Rakhi Voria Yes. Well, I try to keep up to date on just sort of the trends of the industry. And I would encourage people to kind of get involved in different external organizations too. One way that I’ve personally done it is there’s an organization called the AA-ISP, the American Association of Inside Sales Professionals. I’ve been a council member on their executive forum for, I think, about five years. I was representing Microsoft on this council and now IBM for the past couple of years. And it’s been my way of kind of on a regular basis, meeting with different peers who are leading digital sales organizations across Cisco, IBM, Microsoft, Amazon, all of these different companies. And that’s been an incredible way for me to sort of share best practices, keep up to date with the various trends. So that’s an organization people could look into if they’re interested in inside sales. But if you’re in field sales or marketing or whatever it might be for the listeners out there, I’d really encourage you to maybe find one of those external professional organizations because it’s a great way to stay connected and also to get out some information about the great work that your company is doing as well. It’s kind of twofold, but an important way to stay connected in the industry. And then the other thing I would mention is I know we didn’t talk about it today, but anybody who looks me up will know that I am hugely passionate about getting more diversity into sales, specifically more women into sales. I’ve published articles in Forbes on this, I’ve spoken at conferences. This is a huge passion area of mine as a woman in tech and a woman in sales, and so I would say the more attention we can draw to this topic as well, the better. I think a lot of people hear about getting more women into STEM, but actually, sales has the second largest gender equity gap across all business functions, and the percentage of women in sales is actually barely increased over the past decade by three percent. So a lot of work to be done in this space. And if there’s anybody out there interested in comparing notes or anything, I’d always love to stay connected with this community.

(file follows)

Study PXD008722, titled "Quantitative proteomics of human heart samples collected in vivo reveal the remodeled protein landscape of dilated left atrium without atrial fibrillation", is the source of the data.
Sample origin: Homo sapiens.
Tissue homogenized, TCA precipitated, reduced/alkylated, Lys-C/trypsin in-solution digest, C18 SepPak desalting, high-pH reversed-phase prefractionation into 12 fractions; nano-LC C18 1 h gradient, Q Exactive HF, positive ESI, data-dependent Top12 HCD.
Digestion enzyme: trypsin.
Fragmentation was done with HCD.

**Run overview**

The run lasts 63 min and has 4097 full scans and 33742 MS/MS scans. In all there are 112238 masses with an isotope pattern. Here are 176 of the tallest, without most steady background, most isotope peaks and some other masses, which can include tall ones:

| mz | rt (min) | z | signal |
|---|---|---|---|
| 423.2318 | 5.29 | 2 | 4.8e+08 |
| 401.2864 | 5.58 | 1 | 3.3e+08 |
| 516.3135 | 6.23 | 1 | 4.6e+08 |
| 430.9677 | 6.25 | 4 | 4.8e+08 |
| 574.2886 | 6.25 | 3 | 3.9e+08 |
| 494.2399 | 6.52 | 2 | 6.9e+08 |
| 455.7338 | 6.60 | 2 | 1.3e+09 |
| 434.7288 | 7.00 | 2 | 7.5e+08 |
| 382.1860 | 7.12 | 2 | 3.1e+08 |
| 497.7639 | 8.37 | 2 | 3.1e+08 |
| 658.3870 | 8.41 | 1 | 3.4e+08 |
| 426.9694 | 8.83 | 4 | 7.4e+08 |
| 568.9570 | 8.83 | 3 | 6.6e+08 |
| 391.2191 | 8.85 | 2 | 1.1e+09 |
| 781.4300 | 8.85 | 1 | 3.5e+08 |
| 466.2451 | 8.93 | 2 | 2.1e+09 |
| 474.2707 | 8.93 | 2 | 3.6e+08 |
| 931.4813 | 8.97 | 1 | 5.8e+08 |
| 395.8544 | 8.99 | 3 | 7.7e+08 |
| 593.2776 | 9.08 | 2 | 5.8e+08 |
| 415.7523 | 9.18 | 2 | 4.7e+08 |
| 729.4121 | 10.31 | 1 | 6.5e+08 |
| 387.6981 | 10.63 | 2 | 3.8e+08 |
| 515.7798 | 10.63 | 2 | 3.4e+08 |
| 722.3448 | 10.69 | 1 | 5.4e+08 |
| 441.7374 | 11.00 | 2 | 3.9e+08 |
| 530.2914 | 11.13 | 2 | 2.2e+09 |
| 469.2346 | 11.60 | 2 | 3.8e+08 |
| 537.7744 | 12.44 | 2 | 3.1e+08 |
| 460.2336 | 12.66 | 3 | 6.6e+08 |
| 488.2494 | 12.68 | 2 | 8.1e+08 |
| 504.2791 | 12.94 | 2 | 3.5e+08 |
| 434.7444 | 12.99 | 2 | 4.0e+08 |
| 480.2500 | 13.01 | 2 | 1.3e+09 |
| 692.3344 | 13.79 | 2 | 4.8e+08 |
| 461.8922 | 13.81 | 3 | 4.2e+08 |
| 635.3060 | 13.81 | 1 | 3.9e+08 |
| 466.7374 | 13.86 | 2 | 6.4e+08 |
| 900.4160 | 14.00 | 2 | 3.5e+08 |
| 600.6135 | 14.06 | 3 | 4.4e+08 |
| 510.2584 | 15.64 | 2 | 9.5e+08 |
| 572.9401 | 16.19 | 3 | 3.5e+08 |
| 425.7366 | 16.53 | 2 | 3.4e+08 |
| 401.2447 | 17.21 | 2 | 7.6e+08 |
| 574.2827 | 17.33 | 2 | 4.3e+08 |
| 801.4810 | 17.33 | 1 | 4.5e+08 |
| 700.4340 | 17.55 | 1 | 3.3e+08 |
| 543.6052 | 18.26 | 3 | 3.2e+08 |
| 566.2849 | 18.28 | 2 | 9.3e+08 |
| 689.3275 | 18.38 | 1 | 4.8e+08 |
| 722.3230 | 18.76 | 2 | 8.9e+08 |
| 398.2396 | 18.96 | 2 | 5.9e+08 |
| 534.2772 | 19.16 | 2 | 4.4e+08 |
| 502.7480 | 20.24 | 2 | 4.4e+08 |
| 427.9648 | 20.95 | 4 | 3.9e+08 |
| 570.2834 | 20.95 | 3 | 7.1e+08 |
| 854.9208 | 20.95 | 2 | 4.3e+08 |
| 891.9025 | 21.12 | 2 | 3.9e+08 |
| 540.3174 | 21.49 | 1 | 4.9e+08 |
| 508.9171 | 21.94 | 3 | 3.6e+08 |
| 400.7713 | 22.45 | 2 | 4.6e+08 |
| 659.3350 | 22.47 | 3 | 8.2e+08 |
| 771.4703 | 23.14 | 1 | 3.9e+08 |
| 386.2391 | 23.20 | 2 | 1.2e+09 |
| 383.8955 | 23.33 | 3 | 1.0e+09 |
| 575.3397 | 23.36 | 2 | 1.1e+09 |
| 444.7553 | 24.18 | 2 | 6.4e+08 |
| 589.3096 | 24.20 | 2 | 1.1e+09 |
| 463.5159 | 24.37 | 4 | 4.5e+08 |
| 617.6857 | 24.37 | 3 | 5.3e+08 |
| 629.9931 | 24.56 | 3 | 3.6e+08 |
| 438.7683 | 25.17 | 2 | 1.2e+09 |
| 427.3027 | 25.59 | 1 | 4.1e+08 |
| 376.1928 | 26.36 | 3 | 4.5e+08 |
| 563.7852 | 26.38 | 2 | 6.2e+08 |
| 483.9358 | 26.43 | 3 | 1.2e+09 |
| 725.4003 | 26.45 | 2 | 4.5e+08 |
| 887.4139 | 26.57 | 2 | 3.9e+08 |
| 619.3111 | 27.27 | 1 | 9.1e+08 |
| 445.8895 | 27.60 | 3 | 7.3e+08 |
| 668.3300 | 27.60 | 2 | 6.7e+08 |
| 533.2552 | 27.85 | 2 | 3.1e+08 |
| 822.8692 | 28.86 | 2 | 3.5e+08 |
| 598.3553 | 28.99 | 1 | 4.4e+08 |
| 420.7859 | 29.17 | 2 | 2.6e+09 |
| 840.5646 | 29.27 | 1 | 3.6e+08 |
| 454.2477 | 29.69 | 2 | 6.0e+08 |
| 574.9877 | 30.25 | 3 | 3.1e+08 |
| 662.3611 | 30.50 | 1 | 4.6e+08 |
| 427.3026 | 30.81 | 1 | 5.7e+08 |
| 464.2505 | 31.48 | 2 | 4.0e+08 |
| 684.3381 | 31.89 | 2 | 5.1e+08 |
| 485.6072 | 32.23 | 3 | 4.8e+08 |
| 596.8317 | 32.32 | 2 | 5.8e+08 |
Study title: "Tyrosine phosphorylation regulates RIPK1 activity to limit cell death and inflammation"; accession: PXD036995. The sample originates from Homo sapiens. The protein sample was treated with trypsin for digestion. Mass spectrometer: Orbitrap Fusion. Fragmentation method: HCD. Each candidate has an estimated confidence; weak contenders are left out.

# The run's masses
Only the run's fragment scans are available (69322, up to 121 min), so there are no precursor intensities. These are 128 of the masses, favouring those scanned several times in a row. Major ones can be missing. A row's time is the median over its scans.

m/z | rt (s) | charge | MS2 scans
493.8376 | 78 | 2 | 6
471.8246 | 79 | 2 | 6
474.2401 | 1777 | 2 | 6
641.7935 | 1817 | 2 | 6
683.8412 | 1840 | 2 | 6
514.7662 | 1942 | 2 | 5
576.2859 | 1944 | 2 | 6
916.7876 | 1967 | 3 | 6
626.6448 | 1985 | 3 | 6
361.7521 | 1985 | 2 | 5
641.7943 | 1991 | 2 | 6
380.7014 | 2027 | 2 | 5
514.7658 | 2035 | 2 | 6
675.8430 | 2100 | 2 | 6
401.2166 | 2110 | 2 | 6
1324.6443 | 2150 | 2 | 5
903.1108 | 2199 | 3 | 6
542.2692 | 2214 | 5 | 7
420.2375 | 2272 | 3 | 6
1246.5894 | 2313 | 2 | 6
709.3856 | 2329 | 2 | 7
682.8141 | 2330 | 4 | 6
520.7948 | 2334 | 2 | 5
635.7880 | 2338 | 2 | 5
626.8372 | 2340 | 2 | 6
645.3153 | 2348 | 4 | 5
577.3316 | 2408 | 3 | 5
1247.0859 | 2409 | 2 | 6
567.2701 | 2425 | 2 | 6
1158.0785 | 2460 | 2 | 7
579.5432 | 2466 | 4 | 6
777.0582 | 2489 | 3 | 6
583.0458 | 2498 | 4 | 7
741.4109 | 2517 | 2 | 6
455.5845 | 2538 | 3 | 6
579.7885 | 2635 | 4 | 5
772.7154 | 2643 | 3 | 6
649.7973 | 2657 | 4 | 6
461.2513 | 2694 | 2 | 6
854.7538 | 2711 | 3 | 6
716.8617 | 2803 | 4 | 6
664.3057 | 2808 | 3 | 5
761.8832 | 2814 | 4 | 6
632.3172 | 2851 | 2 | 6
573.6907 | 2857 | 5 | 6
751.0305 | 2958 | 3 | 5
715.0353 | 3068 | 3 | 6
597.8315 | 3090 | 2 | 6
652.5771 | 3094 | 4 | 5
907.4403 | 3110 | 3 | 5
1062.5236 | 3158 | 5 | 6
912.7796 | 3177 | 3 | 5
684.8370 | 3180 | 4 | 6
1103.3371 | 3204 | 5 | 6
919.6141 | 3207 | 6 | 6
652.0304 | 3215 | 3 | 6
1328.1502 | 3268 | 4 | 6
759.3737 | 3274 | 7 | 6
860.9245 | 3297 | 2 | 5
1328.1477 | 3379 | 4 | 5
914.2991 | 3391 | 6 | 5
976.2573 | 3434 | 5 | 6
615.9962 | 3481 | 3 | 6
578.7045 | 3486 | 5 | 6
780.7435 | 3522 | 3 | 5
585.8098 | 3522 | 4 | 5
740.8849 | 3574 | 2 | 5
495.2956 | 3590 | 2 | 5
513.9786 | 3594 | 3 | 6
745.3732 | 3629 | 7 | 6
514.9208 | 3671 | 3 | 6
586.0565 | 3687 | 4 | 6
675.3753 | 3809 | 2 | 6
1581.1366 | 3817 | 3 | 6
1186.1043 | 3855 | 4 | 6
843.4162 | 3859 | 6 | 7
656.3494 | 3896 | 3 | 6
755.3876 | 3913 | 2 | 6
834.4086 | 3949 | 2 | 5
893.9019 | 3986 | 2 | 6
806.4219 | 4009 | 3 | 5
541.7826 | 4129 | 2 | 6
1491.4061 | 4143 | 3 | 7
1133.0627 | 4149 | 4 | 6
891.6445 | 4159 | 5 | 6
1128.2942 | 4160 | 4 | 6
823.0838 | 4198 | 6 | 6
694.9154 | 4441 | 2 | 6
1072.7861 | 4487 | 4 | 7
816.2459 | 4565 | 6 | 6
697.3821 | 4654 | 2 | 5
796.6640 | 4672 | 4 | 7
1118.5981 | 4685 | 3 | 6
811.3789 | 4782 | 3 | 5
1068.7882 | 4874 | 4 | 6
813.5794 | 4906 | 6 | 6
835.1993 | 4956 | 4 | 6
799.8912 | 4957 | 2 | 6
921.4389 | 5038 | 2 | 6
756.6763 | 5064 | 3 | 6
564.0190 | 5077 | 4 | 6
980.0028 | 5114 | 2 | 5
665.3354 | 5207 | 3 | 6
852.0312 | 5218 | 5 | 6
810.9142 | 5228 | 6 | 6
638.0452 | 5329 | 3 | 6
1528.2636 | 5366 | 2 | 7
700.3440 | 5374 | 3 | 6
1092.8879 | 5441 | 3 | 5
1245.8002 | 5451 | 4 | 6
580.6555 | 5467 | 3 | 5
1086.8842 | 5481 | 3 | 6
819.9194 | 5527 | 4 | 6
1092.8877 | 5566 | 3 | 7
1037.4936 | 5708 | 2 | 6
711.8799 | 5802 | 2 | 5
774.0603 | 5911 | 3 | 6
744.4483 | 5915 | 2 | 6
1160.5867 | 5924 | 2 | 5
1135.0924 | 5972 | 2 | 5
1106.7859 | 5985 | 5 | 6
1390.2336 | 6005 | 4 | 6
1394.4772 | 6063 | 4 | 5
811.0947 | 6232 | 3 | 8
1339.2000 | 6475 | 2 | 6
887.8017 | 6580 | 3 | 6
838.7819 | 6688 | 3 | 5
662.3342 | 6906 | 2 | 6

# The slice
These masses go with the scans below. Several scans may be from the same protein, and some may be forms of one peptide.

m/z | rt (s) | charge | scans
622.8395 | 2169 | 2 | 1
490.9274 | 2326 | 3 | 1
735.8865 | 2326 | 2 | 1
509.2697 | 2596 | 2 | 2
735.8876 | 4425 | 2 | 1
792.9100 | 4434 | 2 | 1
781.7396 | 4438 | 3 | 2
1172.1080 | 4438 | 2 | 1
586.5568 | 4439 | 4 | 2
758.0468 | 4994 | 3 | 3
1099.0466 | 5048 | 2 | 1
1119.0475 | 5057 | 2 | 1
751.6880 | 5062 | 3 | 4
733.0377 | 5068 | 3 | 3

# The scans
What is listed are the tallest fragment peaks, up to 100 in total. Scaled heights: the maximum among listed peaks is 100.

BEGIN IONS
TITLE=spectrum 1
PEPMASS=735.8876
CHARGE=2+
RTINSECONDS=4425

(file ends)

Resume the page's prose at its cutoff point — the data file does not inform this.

Justin Michael I love the mission and the vision we know scientifically that diverse teams outperform, and that’s, you know, we wholeheartedly support. Where can people find your work? Maybe just looking you up. But if you have, you know, a blog or a website, or where can we point folks to support you further?
Rakhi Voria Sure. There’s a few areas that I would recommend you could follow me on at LinkedIn or Twitter just @ Rakhi Voria. Otherwise, I also have a Forbes Business Development Council page, which is where I publish various articles on some of the topics that we discussed today. So I look forward to hearing from some of you all and sharing notes across the industry.
Rakhi Voria Thanks, Rocky. So concise and eloquent, and I really enjoyed the insights. Definitely want to have you back on the show. Thank you again, and thank you for being on board the Quantum Leap from Vendor Neutral.
Rakhi Voria Thanks for having me.
Justin Michael You’re welcome.
About our Guest:
As the Director of IBM Global Digital Sales Development, Rakhi Voria manages a team that is responsible for the strategy, implementation, and revenue of the Digital Sales Development (DSD) function globally. Within the DSD sales force, there are ~350 Digital Development Representatives and Business Development Representatives responsible for driving client engagement, deal progression, and closure of select deals. Rakhi previously worked at Microsoft and most recently served as the Chief of Staff to the Corporate Vice President of WW Inside Sales, where she played a key role in building a new digital sales force for Microsoft, growing the team to 2,000 digital sellers globally and the business to over $5B in under 3 years.
Rakhi has a strong passion for advancing women in sales and millennials in business and regularly shares her thoughts on these topics by speaking at conferences and writing publications in Forbes as a member of the Forbes Business Development Council. She currently serves as Executive Co-Chair of Women@IBM NYC, which is focused on attracting, retaining, and advancing women.
Rakhi has been featured in Geekwire, The Seattle Times, Career Contessa, and other publications. She was named a Top 100 Global Sales Leader by the Modern Sale in 2021, a Top Woman in Sales Keynote Speaker in 2020, and a Top Sales Woman to Watch in 2019. She earned her M.Sc. from the University of Oxford and her B.A. from Colorado College. Rakhi is based in New York City.
Forbes articles: https://www.forbes.com/sites/forbesbusinessdevelopmentcouncil/people/rakhivoria/#48e2218175a1
Women in sales documentary feature: https://www.youtube.com/watch?v=hHAnPbQJSHQ